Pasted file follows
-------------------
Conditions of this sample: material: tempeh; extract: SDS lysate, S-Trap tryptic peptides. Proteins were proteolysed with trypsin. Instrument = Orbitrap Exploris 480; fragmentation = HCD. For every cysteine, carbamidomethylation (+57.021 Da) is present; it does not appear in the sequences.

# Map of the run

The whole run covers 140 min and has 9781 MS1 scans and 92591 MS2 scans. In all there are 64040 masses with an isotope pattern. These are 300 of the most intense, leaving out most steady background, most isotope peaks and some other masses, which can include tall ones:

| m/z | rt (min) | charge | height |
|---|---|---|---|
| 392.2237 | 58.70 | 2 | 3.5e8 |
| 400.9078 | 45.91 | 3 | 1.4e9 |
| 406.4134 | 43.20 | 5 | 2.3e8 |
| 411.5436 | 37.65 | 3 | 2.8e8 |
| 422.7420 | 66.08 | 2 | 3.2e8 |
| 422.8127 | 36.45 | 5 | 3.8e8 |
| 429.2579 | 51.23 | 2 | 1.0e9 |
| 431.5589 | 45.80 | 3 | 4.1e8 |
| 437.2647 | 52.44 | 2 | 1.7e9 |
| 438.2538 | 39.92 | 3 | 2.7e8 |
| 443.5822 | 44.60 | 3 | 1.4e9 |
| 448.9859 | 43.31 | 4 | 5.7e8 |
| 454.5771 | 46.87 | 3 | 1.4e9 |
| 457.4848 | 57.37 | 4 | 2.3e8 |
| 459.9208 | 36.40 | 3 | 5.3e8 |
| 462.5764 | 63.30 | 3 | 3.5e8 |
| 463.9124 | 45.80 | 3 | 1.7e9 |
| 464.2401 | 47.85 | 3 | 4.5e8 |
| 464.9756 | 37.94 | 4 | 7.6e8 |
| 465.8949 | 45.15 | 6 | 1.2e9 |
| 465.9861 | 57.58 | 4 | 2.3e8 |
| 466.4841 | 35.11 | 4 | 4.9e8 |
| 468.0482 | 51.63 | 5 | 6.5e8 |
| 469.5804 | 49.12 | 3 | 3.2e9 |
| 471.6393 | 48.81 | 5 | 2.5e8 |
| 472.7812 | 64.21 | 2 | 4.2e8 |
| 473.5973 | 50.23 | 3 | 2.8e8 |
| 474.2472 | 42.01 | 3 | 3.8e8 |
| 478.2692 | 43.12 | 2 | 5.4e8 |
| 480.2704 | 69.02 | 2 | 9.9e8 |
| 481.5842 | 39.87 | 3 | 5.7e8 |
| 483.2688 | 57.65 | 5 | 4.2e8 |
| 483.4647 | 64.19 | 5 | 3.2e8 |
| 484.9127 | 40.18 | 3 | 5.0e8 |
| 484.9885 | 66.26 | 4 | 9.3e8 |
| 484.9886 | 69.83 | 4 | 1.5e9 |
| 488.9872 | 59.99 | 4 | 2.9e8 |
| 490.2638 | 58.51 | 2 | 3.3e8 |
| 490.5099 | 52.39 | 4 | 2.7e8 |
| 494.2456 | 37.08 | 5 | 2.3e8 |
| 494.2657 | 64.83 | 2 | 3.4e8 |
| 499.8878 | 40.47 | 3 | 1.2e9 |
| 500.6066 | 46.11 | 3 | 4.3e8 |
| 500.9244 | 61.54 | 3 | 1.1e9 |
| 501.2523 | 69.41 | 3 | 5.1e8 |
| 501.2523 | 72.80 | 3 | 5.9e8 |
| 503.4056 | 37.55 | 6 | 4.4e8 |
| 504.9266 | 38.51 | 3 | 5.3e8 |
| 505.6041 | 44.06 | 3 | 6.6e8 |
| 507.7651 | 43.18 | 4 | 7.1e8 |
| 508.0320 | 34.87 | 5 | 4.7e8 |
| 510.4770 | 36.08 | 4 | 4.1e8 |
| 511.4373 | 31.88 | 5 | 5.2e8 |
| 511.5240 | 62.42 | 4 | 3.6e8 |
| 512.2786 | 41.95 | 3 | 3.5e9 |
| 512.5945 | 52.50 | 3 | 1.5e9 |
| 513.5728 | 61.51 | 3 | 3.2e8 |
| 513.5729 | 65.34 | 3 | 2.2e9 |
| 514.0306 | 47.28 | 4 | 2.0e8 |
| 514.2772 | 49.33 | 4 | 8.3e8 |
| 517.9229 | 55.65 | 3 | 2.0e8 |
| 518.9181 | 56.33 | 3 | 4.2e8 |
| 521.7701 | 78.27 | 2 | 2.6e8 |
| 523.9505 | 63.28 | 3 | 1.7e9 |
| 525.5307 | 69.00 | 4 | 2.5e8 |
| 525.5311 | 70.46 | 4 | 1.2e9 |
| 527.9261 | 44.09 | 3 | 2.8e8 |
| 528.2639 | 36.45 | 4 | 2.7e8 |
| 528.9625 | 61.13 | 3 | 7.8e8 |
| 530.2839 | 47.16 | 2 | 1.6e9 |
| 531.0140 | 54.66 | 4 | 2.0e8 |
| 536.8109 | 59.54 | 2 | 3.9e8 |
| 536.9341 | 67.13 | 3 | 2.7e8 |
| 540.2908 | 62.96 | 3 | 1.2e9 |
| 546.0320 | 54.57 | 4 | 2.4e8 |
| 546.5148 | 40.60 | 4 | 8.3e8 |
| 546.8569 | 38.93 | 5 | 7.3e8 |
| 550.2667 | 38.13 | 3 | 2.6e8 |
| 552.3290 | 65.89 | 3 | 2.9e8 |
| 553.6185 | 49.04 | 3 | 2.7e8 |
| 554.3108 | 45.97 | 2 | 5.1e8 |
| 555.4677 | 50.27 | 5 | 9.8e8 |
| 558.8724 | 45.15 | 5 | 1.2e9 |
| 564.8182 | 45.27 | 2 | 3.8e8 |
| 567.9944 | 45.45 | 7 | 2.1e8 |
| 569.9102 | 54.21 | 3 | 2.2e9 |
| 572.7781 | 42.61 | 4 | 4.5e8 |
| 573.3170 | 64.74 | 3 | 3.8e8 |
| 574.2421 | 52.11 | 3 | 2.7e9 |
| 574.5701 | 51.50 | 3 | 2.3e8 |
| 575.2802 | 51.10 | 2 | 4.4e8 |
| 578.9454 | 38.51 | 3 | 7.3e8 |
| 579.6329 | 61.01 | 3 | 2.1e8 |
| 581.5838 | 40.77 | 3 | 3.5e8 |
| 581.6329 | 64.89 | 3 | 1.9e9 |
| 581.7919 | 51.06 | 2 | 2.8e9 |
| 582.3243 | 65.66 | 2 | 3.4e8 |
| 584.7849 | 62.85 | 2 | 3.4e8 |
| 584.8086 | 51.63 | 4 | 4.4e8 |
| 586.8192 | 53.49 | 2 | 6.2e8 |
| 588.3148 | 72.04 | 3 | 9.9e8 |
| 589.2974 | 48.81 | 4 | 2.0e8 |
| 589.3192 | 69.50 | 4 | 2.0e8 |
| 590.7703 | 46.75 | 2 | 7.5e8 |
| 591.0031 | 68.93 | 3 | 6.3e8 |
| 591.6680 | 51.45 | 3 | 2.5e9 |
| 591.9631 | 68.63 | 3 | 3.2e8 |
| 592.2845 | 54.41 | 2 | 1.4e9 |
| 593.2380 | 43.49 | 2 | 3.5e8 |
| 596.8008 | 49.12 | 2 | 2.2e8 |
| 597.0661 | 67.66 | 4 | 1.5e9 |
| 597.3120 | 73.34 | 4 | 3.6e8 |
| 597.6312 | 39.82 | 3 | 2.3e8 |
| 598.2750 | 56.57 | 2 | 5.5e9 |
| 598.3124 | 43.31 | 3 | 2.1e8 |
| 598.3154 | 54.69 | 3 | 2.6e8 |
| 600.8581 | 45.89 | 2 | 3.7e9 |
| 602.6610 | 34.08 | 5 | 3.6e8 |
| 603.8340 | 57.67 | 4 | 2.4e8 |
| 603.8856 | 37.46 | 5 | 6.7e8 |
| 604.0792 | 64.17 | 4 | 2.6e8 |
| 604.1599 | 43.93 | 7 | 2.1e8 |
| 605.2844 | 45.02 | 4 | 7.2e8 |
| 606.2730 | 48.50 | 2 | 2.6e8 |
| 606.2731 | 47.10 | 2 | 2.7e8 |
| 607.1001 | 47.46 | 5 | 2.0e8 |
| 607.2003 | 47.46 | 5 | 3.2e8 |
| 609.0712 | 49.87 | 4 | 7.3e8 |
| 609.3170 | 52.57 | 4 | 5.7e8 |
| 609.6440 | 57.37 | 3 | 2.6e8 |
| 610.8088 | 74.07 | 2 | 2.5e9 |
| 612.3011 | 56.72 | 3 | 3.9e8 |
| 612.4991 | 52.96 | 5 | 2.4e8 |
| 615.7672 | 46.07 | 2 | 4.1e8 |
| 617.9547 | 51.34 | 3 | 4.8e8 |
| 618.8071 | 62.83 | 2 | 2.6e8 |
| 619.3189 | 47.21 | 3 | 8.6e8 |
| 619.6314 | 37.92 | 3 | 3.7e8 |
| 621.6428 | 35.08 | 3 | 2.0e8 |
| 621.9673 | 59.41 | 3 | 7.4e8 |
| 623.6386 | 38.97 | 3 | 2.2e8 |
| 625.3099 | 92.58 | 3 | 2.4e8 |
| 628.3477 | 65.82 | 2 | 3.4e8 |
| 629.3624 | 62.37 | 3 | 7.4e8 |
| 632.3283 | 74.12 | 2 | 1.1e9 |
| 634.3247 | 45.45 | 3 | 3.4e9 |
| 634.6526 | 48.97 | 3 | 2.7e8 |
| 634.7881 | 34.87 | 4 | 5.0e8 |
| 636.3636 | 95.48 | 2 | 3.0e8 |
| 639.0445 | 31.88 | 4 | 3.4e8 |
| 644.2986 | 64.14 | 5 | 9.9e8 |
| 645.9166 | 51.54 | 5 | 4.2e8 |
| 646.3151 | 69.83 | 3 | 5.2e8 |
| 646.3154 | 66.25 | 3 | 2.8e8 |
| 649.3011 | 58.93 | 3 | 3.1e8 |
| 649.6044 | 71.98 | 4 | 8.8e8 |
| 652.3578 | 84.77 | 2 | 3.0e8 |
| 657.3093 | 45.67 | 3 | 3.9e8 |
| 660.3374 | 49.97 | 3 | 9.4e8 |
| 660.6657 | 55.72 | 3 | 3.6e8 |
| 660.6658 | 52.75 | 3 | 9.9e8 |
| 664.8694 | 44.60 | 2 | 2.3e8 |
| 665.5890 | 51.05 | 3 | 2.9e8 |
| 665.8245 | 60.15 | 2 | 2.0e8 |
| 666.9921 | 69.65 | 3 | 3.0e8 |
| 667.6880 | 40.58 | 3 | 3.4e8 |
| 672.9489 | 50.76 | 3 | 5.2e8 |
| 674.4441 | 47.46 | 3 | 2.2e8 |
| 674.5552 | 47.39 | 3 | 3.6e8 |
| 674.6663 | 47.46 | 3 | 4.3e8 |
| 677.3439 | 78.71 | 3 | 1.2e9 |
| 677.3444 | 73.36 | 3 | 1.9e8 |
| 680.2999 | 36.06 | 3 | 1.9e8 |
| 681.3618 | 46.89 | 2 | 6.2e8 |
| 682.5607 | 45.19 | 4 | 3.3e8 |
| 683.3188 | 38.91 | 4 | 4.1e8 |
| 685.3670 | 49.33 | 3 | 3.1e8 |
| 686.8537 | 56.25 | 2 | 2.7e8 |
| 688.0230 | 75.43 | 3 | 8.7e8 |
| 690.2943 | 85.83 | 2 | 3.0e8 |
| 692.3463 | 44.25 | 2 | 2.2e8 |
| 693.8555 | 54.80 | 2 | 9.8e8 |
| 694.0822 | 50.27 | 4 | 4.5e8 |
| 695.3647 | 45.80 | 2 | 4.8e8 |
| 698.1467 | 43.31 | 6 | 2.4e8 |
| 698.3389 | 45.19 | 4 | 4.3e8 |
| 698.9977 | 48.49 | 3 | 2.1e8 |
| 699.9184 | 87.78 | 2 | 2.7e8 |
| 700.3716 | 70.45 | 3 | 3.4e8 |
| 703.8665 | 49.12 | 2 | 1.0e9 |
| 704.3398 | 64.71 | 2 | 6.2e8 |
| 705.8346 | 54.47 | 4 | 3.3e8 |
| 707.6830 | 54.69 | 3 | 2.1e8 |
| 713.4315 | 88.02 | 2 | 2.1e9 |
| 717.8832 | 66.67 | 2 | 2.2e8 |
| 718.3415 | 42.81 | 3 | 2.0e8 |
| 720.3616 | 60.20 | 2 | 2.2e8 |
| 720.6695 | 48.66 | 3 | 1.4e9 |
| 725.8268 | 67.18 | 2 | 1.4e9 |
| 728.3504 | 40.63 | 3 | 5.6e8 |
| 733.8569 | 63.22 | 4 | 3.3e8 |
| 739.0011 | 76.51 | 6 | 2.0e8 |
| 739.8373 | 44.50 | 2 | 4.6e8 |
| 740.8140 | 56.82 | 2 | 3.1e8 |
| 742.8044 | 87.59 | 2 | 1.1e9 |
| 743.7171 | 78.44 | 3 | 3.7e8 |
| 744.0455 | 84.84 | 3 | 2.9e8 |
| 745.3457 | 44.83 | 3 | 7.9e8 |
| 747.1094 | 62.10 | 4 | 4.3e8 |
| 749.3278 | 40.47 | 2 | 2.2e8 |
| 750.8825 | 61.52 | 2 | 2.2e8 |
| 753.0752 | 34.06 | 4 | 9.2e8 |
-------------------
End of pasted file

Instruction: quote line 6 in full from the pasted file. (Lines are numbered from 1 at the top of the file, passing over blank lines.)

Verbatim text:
| 392.2237 | 58.70 | 2 | 3.5e8 |